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Longhini v. Sembler

United States District Court, M.D. Florida, Orlando Division

February 7, 2018

DOUG LONGHINI, Plaintiff,
v.
MELVIN F. SEMBLER, DOLLAR GENERAL CORPORATION; DOLGEN CORP., LLC; and EVERSTEEN HOLDINGS, LLC, Defendants.

          ORDER

          ROY B. DALTON JR. UNITED STATES DISTRICT JUDGE.

         This cause is before the Court on the following matters: (1) an unopposed Report and Recommendation (Doc. 19 (“R&R”)); (2) Defendant Eversteen Holdings, LLC's d/b/a Drunken Parrot Saloon [sic] Answer, Affirmative Defense, and Motion to Dismiss (Doc. 20); (3) Plaintiff, Doug Longhini's Unopposed Motion to Strike Corporate Defendant Eversteen Holdings, LLC's Pro Se Answer and Motion to Dismiss (Doc. 21 (“Motion to Strike”)). Upon consideration, the Court finds that the Motion to Strike is due to be granted, the Answer is due to be stricken, the R&R is due to be approved and adopted, and repleader is required.

         Discussion

         A. The Complaint

         Plaintiff Doug Longhini initiated this Americans with Disabilities Act (“ADA”) action on December 6, 2017, by filing his Complaint against Defendants Melvin F. Sembler (“Sembler”), Dollar General Corporation (“DGC”), Dolgen Corp., LLC (“DGL”), and Eversteen Holdings, LLC (“EHL”). (Doc. 1.) According to the Complaint, Plaintiff is an individual with physical disabilities who encountered discrimination when he visited a restaurant (“Restaurant”) and retail store (“Store”) located in a shopping plaza (“Plaza”), which is located in St. Cloud, Florida. (See id. ¶¶ 19, 21-24, 31, 33). Generally, Plaintiff alleges that he encountered unlawful architectural barriers (“Violations”) in: (1) the parking and entrance areas of the Plaza; (2) the “shopping” areas, a isles, and service counters of the “facility;” (3) th e public restrooms in the Store; the public restrooms in the Restaurant; and (4) the public restroom of a “ Bealls Outlet” store. (See id. ¶ 32.)

         Plaintiff alleges that the Defendants are distinct entities, and Sembler owns and operates the Plaza (id. ¶¶ 6, 20, 25-26), DGC and DGL (“Store Defendants”) own and operates the Store (id. ¶¶ 9-12, 27-29), and EHL owns and operates the Restaurant (id. ¶¶ 13-15, 29). Plaintiff does not allege who owns or operates the Bealls Outlet. (See id.) Nonetheless, Plaintiff alleges that the Violations “form questions of law and facts common to all Defendants, ” and he demands relief from Defendants “jointly.” (See id. ¶¶ 34-35.) Further, without identifying which Defendant is the “landlord” and which is the “tenant, ” Plaintiff further alleges that the “tenant Defendants are in privity of contract with the landlord Defendant . . . which arguably will require participation and/or indemnification.” (Id. ¶ 35.) Plaintiff does not allege that the unspecified “tenant” Defendants are in privity with each other. (See id.)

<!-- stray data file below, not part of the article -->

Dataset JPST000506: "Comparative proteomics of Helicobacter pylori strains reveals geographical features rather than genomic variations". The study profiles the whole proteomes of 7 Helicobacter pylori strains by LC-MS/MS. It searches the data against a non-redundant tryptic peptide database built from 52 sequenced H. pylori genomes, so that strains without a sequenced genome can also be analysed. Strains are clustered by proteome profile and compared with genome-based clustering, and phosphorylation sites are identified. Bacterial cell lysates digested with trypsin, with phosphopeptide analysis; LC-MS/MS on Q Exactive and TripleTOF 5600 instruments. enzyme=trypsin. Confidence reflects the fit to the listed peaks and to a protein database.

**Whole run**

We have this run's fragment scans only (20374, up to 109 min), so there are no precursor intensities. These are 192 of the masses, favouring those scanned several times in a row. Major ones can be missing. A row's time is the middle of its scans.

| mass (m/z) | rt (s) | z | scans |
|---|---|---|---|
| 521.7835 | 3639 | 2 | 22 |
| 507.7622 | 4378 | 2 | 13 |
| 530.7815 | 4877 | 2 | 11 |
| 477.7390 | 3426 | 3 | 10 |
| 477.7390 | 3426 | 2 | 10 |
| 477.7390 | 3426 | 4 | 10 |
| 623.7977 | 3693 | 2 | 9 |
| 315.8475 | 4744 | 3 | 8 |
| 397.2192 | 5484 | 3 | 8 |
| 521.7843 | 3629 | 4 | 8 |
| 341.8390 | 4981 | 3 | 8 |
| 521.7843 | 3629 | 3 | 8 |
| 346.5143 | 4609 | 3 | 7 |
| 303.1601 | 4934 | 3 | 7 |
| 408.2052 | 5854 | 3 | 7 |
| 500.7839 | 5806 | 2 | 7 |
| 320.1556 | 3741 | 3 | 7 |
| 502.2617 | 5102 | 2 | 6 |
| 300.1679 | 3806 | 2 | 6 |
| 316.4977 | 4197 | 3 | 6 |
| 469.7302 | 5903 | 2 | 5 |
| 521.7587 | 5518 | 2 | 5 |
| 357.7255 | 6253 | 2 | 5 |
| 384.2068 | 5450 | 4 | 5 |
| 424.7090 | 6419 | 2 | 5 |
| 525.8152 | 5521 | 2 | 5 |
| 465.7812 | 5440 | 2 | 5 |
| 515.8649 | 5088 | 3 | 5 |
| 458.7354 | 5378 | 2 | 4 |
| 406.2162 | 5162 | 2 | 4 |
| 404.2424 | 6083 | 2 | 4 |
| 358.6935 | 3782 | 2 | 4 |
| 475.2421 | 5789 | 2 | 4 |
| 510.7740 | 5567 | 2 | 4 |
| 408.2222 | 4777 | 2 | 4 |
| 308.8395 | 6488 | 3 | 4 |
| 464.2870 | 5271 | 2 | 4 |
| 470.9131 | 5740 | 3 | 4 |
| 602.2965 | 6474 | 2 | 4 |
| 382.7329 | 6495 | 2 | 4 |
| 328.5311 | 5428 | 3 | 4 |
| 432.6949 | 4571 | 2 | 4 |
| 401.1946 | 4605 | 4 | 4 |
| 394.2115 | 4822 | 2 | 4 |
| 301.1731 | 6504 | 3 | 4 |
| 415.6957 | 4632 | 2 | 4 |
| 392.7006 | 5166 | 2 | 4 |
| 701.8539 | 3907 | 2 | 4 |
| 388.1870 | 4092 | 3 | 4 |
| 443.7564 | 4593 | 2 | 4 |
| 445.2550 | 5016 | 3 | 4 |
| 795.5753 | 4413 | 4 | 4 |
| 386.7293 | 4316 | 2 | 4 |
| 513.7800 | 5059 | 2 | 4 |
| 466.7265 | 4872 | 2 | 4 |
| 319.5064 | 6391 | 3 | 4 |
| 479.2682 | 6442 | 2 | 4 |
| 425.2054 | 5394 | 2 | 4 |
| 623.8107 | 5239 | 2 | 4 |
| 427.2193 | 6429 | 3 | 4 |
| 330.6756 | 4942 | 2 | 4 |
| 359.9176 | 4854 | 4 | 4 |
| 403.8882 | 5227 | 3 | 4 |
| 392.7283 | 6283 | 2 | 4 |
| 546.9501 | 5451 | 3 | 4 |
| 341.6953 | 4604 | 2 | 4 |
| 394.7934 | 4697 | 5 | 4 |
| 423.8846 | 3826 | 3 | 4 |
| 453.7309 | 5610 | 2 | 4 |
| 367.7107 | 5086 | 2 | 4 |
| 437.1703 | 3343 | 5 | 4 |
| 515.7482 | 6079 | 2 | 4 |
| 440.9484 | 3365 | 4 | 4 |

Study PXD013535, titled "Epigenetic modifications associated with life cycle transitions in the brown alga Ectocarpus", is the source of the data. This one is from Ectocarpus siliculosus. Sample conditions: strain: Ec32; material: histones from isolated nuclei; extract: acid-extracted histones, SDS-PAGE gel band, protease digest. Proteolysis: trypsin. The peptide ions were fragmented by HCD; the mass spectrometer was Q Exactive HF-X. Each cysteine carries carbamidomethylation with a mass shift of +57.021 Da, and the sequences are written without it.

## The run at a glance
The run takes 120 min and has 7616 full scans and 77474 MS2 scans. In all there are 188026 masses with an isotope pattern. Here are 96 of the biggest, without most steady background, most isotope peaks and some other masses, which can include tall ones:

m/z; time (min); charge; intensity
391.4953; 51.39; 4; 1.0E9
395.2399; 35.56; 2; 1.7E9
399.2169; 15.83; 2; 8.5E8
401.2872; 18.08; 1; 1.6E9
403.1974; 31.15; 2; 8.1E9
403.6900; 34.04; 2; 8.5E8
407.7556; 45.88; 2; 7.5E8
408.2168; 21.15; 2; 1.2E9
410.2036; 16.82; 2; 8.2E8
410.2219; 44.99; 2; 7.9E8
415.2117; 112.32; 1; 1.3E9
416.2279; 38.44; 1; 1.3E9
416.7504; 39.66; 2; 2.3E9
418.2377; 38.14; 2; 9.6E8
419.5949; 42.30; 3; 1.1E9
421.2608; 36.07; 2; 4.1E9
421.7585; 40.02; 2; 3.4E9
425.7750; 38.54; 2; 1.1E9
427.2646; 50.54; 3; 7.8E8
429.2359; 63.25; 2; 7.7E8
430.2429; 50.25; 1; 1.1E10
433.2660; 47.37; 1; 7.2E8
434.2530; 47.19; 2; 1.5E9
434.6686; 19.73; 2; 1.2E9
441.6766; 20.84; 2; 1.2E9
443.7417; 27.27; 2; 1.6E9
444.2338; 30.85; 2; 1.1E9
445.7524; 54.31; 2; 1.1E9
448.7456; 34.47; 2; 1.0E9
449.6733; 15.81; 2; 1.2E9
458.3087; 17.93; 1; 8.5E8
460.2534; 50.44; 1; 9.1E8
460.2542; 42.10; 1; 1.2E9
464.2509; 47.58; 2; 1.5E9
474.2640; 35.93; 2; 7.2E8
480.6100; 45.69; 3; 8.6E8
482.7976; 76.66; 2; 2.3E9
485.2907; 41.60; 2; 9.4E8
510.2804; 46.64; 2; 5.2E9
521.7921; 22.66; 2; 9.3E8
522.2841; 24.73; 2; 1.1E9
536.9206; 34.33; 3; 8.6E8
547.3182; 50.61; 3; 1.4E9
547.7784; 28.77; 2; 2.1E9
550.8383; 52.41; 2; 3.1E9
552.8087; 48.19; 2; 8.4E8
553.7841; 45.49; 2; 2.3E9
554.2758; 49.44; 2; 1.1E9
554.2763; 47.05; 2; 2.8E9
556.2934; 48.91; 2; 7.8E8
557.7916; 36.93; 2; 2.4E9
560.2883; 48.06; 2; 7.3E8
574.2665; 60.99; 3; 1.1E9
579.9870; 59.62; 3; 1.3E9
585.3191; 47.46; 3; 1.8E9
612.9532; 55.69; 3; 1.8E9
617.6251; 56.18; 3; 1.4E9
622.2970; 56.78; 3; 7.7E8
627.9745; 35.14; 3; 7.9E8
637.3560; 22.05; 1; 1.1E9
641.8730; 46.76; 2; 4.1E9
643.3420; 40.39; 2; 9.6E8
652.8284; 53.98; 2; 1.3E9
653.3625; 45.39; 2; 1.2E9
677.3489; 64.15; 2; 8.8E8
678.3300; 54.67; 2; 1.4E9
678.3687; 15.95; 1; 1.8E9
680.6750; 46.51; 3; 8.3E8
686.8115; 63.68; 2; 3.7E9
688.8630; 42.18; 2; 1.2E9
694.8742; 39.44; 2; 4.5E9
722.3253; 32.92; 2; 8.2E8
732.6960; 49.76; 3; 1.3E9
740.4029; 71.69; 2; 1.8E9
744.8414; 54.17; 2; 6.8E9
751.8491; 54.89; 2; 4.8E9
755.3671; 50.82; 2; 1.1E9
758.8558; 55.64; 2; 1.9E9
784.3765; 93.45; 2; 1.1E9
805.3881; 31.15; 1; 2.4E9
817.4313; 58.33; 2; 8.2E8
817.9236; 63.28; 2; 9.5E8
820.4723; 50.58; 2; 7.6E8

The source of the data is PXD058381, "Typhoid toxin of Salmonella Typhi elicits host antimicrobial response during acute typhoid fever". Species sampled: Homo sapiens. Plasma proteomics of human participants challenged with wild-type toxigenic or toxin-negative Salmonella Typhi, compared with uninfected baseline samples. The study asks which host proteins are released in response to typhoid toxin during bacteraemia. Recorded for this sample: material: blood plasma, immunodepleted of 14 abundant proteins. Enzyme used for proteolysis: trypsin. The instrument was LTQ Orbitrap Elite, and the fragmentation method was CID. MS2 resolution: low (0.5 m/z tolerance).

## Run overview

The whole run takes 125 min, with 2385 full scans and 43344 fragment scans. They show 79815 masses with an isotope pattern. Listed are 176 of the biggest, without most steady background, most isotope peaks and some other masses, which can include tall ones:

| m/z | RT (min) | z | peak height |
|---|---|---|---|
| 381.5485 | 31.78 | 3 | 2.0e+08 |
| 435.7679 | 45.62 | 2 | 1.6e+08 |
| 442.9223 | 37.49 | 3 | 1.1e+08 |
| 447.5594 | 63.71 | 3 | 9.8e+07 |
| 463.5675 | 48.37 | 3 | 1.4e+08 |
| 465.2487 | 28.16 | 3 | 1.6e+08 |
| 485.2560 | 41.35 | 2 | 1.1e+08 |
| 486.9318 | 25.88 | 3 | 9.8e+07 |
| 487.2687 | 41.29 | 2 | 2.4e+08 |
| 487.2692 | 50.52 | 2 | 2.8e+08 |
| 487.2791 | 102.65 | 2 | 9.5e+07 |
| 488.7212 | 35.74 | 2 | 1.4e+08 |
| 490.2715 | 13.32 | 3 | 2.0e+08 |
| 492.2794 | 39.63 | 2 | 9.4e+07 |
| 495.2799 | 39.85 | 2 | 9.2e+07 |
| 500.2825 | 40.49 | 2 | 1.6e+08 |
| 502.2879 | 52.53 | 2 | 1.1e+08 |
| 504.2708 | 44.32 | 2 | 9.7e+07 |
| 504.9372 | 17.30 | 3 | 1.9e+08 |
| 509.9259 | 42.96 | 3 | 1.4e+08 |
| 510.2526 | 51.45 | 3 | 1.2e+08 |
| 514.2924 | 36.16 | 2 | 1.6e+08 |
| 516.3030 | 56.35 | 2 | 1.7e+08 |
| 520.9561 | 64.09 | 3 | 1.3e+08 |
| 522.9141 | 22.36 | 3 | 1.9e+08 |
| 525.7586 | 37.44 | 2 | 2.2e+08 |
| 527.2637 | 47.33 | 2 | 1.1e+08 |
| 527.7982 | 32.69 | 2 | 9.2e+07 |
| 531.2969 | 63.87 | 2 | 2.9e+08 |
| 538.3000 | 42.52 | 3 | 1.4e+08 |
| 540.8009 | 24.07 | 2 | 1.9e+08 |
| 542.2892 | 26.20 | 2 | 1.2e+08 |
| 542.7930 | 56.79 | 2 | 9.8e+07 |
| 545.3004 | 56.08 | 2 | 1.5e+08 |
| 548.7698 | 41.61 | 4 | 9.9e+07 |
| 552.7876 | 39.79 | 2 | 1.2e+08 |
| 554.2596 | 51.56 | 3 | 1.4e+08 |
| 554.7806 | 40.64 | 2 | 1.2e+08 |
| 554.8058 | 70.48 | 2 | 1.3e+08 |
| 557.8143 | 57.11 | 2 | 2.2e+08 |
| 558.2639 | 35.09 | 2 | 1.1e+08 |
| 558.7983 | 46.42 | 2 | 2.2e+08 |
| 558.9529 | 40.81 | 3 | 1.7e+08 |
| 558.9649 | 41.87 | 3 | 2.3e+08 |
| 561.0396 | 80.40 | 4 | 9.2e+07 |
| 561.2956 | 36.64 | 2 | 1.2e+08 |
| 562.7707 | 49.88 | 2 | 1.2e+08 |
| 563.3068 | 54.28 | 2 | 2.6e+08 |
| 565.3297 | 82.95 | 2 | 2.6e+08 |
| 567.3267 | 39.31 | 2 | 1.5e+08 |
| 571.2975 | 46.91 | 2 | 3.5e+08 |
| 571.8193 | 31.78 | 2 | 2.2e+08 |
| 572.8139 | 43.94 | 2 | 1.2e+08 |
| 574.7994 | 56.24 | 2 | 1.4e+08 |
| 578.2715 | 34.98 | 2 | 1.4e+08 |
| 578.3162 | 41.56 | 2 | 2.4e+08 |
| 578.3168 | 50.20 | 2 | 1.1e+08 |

B. The R&R

         In the R&R, U.S. Magistrate Judge Thomas B. Smith (“Judge Smith”) recommends that the Court dismiss the Complaint and require repleader because Plaintiff's claims do not appear to arise out of the same transaction or occurrence. (Doc. 19, p. 7.) Rather, the claims appear to arise out of “distinct and separate violations at individual premises. (See id.) Nonetheless, Judge Smith notes that, under liberal joinder rules-Federal Rules of Civil Procedure 20 and 21-severance may not be required. (See id. at 7-8.) To resolve this severance concern and clarify the issues, Judge Smith recommends that the Court “ require Plaintiff to re-plead his claim and to state each claim against each Defendant (or Defendants) in a separate count” in accordance with the requirements of Rule 10(b). (See id. at 8.) No party has filed an objection to the R&R and the deadline for objections have passed. Upon consideration, the Court wholly agrees with Judge Smith's thoughtful reasoning and prudent recommendations.

         C. The Answer & Motion to Strike

         In a single document, Scott E. Everett (“Everett”)-a s “ MGRM” -filed an Answer, Affirmative Defense, and “Motion to Dismiss” on behalf of Defendant EHL (“Response”). (Doc. 20.) Because EHL is a not a natural person, and Everett is not an attorney licensed to practice in this Court, Plaintiff filed a Motion to Strike the Response. (Doc. 21.) EHL did not file a response to the Motion to Strike, and the deadline to do so has passed. Although dismissal of the Complaint arguably renders the Response and Motion to Strike moot, the Court notes its agreement that the Response is an improper filing and EHL may appear in this action only through “counsel admitted to practice in the Court pursuant to [Local] Rule 2.01 or [Local] Rule 2.02.” See Local Rule 2.03(e).

         CONCLUSION

         Accordingly, it is ORDERED AND ADJUDGED that:

(1) The unopposed Report and Recommendation (Doc. 19) is APPROVE ...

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